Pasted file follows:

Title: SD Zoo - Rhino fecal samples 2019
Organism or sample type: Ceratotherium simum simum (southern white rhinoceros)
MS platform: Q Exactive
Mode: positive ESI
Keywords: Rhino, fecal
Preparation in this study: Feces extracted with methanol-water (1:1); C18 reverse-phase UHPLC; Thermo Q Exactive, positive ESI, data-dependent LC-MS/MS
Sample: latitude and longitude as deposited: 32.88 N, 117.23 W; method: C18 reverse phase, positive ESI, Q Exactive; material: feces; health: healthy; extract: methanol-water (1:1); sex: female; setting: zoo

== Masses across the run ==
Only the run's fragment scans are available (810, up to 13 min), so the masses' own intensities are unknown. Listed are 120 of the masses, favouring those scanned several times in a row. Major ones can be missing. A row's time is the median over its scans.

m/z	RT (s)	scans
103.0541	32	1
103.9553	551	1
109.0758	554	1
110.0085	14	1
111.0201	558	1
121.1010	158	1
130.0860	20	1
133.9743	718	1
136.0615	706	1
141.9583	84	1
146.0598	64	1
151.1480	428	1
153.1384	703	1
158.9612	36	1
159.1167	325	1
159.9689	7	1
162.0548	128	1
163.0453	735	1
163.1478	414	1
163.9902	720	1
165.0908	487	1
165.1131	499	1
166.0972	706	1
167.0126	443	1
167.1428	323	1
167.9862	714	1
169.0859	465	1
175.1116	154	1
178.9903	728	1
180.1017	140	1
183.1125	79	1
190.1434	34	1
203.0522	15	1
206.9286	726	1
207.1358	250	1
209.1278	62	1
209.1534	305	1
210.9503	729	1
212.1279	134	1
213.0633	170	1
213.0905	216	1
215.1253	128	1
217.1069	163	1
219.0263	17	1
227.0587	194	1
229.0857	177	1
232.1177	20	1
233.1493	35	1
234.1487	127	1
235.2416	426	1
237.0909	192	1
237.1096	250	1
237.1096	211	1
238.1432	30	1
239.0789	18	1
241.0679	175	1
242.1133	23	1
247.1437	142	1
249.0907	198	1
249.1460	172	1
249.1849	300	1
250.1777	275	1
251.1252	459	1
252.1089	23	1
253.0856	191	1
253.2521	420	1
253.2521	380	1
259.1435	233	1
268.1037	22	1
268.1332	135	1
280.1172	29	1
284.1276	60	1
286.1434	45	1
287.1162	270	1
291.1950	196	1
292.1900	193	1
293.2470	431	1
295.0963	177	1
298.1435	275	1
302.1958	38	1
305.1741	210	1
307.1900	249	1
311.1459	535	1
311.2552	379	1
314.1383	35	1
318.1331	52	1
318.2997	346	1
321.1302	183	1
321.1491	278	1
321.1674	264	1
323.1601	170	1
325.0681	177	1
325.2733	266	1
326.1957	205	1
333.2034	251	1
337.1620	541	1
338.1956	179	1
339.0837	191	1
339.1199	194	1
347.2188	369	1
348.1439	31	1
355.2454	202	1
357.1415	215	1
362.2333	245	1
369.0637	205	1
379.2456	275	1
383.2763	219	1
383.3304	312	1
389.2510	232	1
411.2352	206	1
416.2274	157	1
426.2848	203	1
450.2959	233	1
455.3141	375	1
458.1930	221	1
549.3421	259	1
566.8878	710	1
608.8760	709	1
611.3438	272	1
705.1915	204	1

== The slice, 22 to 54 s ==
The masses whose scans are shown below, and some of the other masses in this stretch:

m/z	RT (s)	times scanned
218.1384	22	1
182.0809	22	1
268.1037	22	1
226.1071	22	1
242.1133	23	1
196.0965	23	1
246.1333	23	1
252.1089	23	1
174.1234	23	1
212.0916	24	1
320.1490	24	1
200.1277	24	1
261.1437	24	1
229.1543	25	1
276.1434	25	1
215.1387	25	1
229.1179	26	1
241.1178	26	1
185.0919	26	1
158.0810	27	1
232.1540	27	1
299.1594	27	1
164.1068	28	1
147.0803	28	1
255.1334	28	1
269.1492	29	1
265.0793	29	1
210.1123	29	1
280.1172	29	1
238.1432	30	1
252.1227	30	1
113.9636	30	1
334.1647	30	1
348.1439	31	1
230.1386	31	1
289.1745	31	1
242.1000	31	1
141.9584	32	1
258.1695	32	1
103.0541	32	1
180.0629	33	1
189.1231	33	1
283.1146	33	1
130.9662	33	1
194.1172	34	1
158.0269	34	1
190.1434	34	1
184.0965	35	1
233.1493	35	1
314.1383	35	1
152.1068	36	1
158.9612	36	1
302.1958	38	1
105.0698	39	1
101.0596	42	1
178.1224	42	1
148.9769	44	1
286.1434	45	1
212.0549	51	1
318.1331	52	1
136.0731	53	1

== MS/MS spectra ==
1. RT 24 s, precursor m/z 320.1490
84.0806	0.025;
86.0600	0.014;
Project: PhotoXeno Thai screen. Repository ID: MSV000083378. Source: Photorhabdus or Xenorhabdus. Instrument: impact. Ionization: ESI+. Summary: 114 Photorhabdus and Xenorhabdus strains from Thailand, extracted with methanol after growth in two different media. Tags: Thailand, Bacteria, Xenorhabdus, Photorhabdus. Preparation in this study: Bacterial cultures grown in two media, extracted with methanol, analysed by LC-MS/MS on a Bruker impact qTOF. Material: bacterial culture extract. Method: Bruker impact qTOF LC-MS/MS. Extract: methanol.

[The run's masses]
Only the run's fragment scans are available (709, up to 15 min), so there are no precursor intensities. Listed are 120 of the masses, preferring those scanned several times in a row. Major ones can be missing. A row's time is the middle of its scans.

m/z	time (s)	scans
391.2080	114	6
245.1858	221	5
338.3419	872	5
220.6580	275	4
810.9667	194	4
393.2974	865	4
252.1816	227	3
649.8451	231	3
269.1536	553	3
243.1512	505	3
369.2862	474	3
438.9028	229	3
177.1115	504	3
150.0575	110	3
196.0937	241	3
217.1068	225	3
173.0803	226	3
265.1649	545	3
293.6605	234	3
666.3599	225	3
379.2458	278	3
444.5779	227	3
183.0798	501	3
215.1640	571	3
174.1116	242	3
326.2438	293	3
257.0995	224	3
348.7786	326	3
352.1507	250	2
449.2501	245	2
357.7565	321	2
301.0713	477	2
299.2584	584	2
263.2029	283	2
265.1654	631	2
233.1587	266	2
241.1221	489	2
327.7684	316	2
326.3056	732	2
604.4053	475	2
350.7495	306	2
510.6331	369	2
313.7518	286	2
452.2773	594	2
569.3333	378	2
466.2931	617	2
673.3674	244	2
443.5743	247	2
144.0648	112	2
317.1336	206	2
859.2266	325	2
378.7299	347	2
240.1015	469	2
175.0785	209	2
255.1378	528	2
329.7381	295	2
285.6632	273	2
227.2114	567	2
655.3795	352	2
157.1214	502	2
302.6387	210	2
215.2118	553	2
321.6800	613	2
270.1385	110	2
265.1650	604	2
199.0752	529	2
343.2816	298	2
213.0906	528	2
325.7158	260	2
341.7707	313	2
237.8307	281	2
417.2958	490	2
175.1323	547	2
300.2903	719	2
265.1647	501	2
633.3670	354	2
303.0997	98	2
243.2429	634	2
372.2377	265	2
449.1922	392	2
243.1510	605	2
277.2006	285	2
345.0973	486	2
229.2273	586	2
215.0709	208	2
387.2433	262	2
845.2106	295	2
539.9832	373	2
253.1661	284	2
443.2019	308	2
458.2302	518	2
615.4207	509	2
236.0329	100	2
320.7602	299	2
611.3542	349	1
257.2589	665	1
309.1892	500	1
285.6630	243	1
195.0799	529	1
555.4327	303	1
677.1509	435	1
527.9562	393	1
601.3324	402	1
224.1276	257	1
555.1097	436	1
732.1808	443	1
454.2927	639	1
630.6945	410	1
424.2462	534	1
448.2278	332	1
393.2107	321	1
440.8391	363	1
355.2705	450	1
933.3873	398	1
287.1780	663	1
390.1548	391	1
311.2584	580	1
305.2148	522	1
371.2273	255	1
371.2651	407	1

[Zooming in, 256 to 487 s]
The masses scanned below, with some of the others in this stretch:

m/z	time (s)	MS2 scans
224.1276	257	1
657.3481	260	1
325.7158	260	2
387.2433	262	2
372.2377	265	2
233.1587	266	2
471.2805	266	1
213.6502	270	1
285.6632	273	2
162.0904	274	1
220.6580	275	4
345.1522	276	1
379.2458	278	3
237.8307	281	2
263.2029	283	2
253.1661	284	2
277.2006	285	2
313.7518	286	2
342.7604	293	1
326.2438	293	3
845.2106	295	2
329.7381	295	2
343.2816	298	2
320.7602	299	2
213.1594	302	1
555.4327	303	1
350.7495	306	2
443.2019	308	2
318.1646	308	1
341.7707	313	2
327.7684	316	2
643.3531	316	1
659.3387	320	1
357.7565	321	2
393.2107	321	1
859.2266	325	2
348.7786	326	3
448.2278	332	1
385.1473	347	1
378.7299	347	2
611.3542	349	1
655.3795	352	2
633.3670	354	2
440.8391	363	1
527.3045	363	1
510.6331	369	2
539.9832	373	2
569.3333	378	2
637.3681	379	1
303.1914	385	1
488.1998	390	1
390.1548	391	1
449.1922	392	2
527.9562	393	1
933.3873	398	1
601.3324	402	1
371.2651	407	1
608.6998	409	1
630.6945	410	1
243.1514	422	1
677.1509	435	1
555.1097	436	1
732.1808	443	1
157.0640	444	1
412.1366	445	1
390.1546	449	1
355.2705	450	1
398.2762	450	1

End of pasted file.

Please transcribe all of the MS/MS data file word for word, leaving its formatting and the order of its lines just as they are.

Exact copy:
Title: SD Zoo - Rhino fecal samples 2019
Organism or sample type: Ceratotherium simum simum (southern white rhinoceros)
MS platform: Q Exactive
Mode: positive ESI
Keywords: Rhino, fecal
Preparation in this study: Feces extracted with methanol-water (1:1); C18 reverse-phase UHPLC; Thermo Q Exactive, positive ESI, data-dependent LC-MS/MS
Sample: latitude and longitude as deposited: 32.88 N, 117.23 W; method: C18 reverse phase, positive ESI, Q Exactive; material: feces; health: healthy; extract: methanol-water (1:1); sex: female; setting: zoo

== Masses across the run ==
Only the run's fragment scans are available (810, up to 13 min), so the masses' own intensities are unknown. Listed are 120 of the masses, favouring those scanned several times in a row. Major ones can be missing. A row's time is the median over its scans.

m/z	RT (s)	scans
103.0541	32	1
103.9553	551	1
109.0758	554	1
110.0085	14	1
111.0201	558	1
121.1010	158	1
130.0860	20	1
133.9743	718	1
136.0615	706	1
141.9583	84	1
146.0598	64	1
151.1480	428	1
153.1384	703	1
158.9612	36	1
159.1167	325	1
159.9689	7	1
162.0548	128	1
163.0453	735	1
163.1478	414	1
163.9902	720	1
165.0908	487	1
165.1131	499	1
166.0972	706	1
167.0126	443	1
167.1428	323	1
167.9862	714	1
169.0859	465	1
175.1116	154	1
178.9903	728	1
180.1017	140	1
183.1125	79	1
190.1434	34	1
203.0522	15	1
206.9286	726	1
207.1358	250	1
209.1278	62	1
209.1534	305	1
210.9503	729	1
212.1279	134	1
213.0633	170	1
213.0905	216	1
215.1253	128	1
217.1069	163	1
219.0263	17	1
227.0587	194	1
229.0857	177	1
232.1177	20	1
233.1493	35	1
234.1487	127	1
235.2416	426	1
237.0909	192	1
237.1096	250	1
237.1096	211	1
238.1432	30	1
239.0789	18	1
241.0679	175	1
242.1133	23	1
247.1437	142	1
249.0907	198	1
249.1460	172	1
249.1849	300	1
250.1777	275	1
251.1252	459	1
252.1089	23	1
253.0856	191	1
253.2521	420	1
253.2521	380	1
259.1435	233	1
268.1037	22	1
268.1332	135	1
280.1172	29	1
284.1276	60	1
286.1434	45	1
287.1162	270	1
291.1950	196	1
292.1900	193	1
293.2470	431	1
295.0963	177	1
298.1435	275	1
302.1958	38	1
305.1741	210	1
307.1900	249	1
311.1459	535	1
311.2552	379	1
314.1383	35	1
318.1331	52	1
318.2997	346	1
321.1302	183	1
321.1491	278	1
321.1674	264	1
323.1601	170	1
325.0681	177	1
325.2733	266	1
326.1957	205	1
333.2034	251	1
337.1620	541	1
338.1956	179	1
339.0837	191	1
339.1199	194	1
347.2188	369	1
348.1439	31	1
355.2454	202	1
357.1415	215	1
362.2333	245	1
369.0637	205	1
379.2456	275	1
383.2763	219	1
383.3304	312	1
389.2510	232	1
411.2352	206	1
416.2274	157	1
426.2848	203	1
450.2959	233	1
455.3141	375	1
458.1930	221	1
549.3421	259	1
566.8878	710	1
608.8760	709	1
611.3438	272	1
705.1915	204	1

== The slice, 22 to 54 s ==
The masses whose scans are shown below, and some of the other masses in this stretch:

m/z	RT (s)	times scanned
218.1384	22	1
182.0809	22	1
268.1037	22	1
226.1071	22	1
242.1133	23	1
196.0965	23	1
246.1333	23	1
252.1089	23	1
174.1234	23	1
212.0916	24	1
320.1490	24	1
200.1277	24	1
261.1437	24	1
229.1543	25	1
276.1434	25	1
215.1387	25	1
229.1179	26	1
241.1178	26	1
185.0919	26	1
158.0810	27	1
232.1540	27	1
299.1594	27	1
164.1068	28	1
147.0803	28	1
255.1334	28	1
269.1492	29	1
265.0793	29	1
210.1123	29	1
280.1172	29	1
238.1432	30	1
252.1227	30	1
113.9636	30	1
334.1647	30	1
348.1439	31	1
230.1386	31	1
289.1745	31	1
242.1000	31	1
141.9584	32	1
258.1695	32	1
103.0541	32	1
180.0629	33	1
189.1231	33	1
283.1146	33	1
130.9662	33	1
194.1172	34	1
158.0269	34	1
190.1434	34	1
184.0965	35	1
233.1493	35	1
314.1383	35	1
152.1068	36	1
158.9612	36	1
302.1958	38	1
105.0698	39	1
101.0596	42	1
178.1224	42	1
148.9769	44	1
286.1434	45	1
212.0549	51	1
318.1331	52	1
136.0731	53	1

== MS/MS spectra ==
1. RT 24 s, precursor m/z 320.1490
84.0806	0.025;
86.0600	0.014;
Project: PhotoXeno Thai screen. Repository ID: MSV000083378. Source: Photorhabdus or Xenorhabdus. Instrument: impact. Ionization: ESI+. Summary: 114 Photorhabdus and Xenorhabdus strains from Thailand, extracted with methanol after growth in two different media. Tags: Thailand, Bacteria, Xenorhabdus, Photorhabdus. Preparation in this study: Bacterial cultures grown in two media, extracted with methanol, analysed by LC-MS/MS on a Bruker impact qTOF. Material: bacterial culture extract. Method: Bruker impact qTOF LC-MS/MS. Extract: methanol.

[The run's masses]
Only the run's fragment scans are available (709, up to 15 min), so there are no precursor intensities. Listed are 120 of the masses, preferring those scanned several times in a row. Major ones can be missing. A row's time is the middle of its scans.

m/z	time (s)	scans
391.2080	114	6
245.1858	221	5
338.3419	872	5
220.6580	275	4
810.9667	194	4
393.2974	865	4
252.1816	227	3
649.8451	231	3
269.1536	553	3
243.1512	505	3
369.2862	474	3
438.9028	229	3
177.1115	504	3
150.0575	110	3
196.0937	241	3
217.1068	225	3
173.0803	226	3
265.1649	545	3
293.6605	234	3
666.3599	225	3
379.2458	278	3
444.5779	227	3
183.0798	501	3
215.1640	571	3
174.1116	242	3
326.2438	293	3
257.0995	224	3
348.7786	326	3
352.1507	250	2
449.2501	245	2
357.7565	321	2
301.0713	477	2
299.2584	584	2
263.2029	283	2
265.1654	631	2
233.1587	266	2
241.1221	489	2
327.7684	316	2
326.3056	732	2
604.4053	475	2
350.7495	306	2
510.6331	369	2
313.7518	286	2
452.2773	594	2
569.3333	378	2
466.2931	617	2
673.3674	244	2
443.5743	247	2
144.0648	112	2
317.1336	206	2
859.2266	325	2
378.7299	347	2
240.1015	469	2
175.0785	209	2
255.1378	528	2
329.7381	295	2
285.6632	273	2
227.2114	567	2
655.3795	352	2
157.1214	502	2
302.6387	210	2
215.2118	553	2
321.6800	613	2
270.1385	110	2
265.1650	604	2
199.0752	529	2
343.2816	298	2
213.0906	528	2
325.7158	260	2
341.7707	313	2
237.8307	281	2
417.2958	490	2
175.1323	547	2
300.2903	719	2
265.1647	501	2
633.3670	354	2
303.0997	98	2
243.2429	634	2
372.2377	265	2
449.1922	392	2
243.1510	605	2
277.2006	285	2
345.0973	486	2
229.2273	586	2
215.0709	208	2
387.2433	262	2
845.2106	295	2
539.9832	373	2
253.1661	284	2
443.2019	308	2
458.2302	518	2
615.4207	509	2
236.0329	100	2
320.7602	299	2
611.3542	349	1
257.2589	665	1
309.1892	500	1
285.6630	243	1
195.0799	529	1
555.4327	303	1
677.1509	435	1
527.9562	393	1
601.3324	402	1
224.1276	257	1
555.1097	436	1
732.1808	443	1
454.2927	639	1
630.6945	410	1
424.2462	534	1
448.2278	332	1
393.2107	321	1
440.8391	363	1
355.2705	450	1
933.3873	398	1
287.1780	663	1
390.1548	391	1
311.2584	580	1
305.2148	522	1
371.2273	255	1
371.2651	407	1

[Zooming in, 256 to 487 s]
The masses scanned below, with some of the others in this stretch:

m/z	time (s)	MS2 scans
224.1276	257	1
657.3481	260	1
325.7158	260	2
387.2433	262	2
372.2377	265	2
233.1587	266	2
471.2805	266	1
213.6502	270	1
285.6632	273	2
162.0904	274	1
220.6580	275	4
345.1522	276	1
379.2458	278	3
237.8307	281	2
263.2029	283	2
253.1661	284	2
277.2006	285	2
313.7518	286	2
342.7604	293	1
326.2438	293	3
845.2106	295	2
329.7381	295	2
343.2816	298	2
320.7602	299	2
213.1594	302	1
555.4327	303	1
350.7495	306	2
443.2019	308	2
318.1646	308	1
341.7707	313	2
327.7684	316	2
643.3531	316	1
659.3387	320	1
357.7565	321	2
393.2107	321	1
859.2266	325	2
348.7786	326	3
448.2278	332	1
385.1473	347	1
378.7299	347	2
611.3542	349	1
655.3795	352	2
633.3670	354	2
440.8391	363	1
527.3045	363	1
510.6331	369	2
539.9832	373	2
569.3333	378	2
637.3681	379	1
303.1914	385	1
488.1998	390	1
390.1548	391	1
449.1922	392	2
527.9562	393	1
933.3873	398	1
601.3324	402	1
371.2651	407	1
608.6998	409	1
630.6945	410	1
243.1514	422	1
677.1509	435	1
555.1097	436	1
732.1808	443	1
157.0640	444	1
412.1366	445	1
390.1546	449	1
355.2705	450	1
398.2762	450	1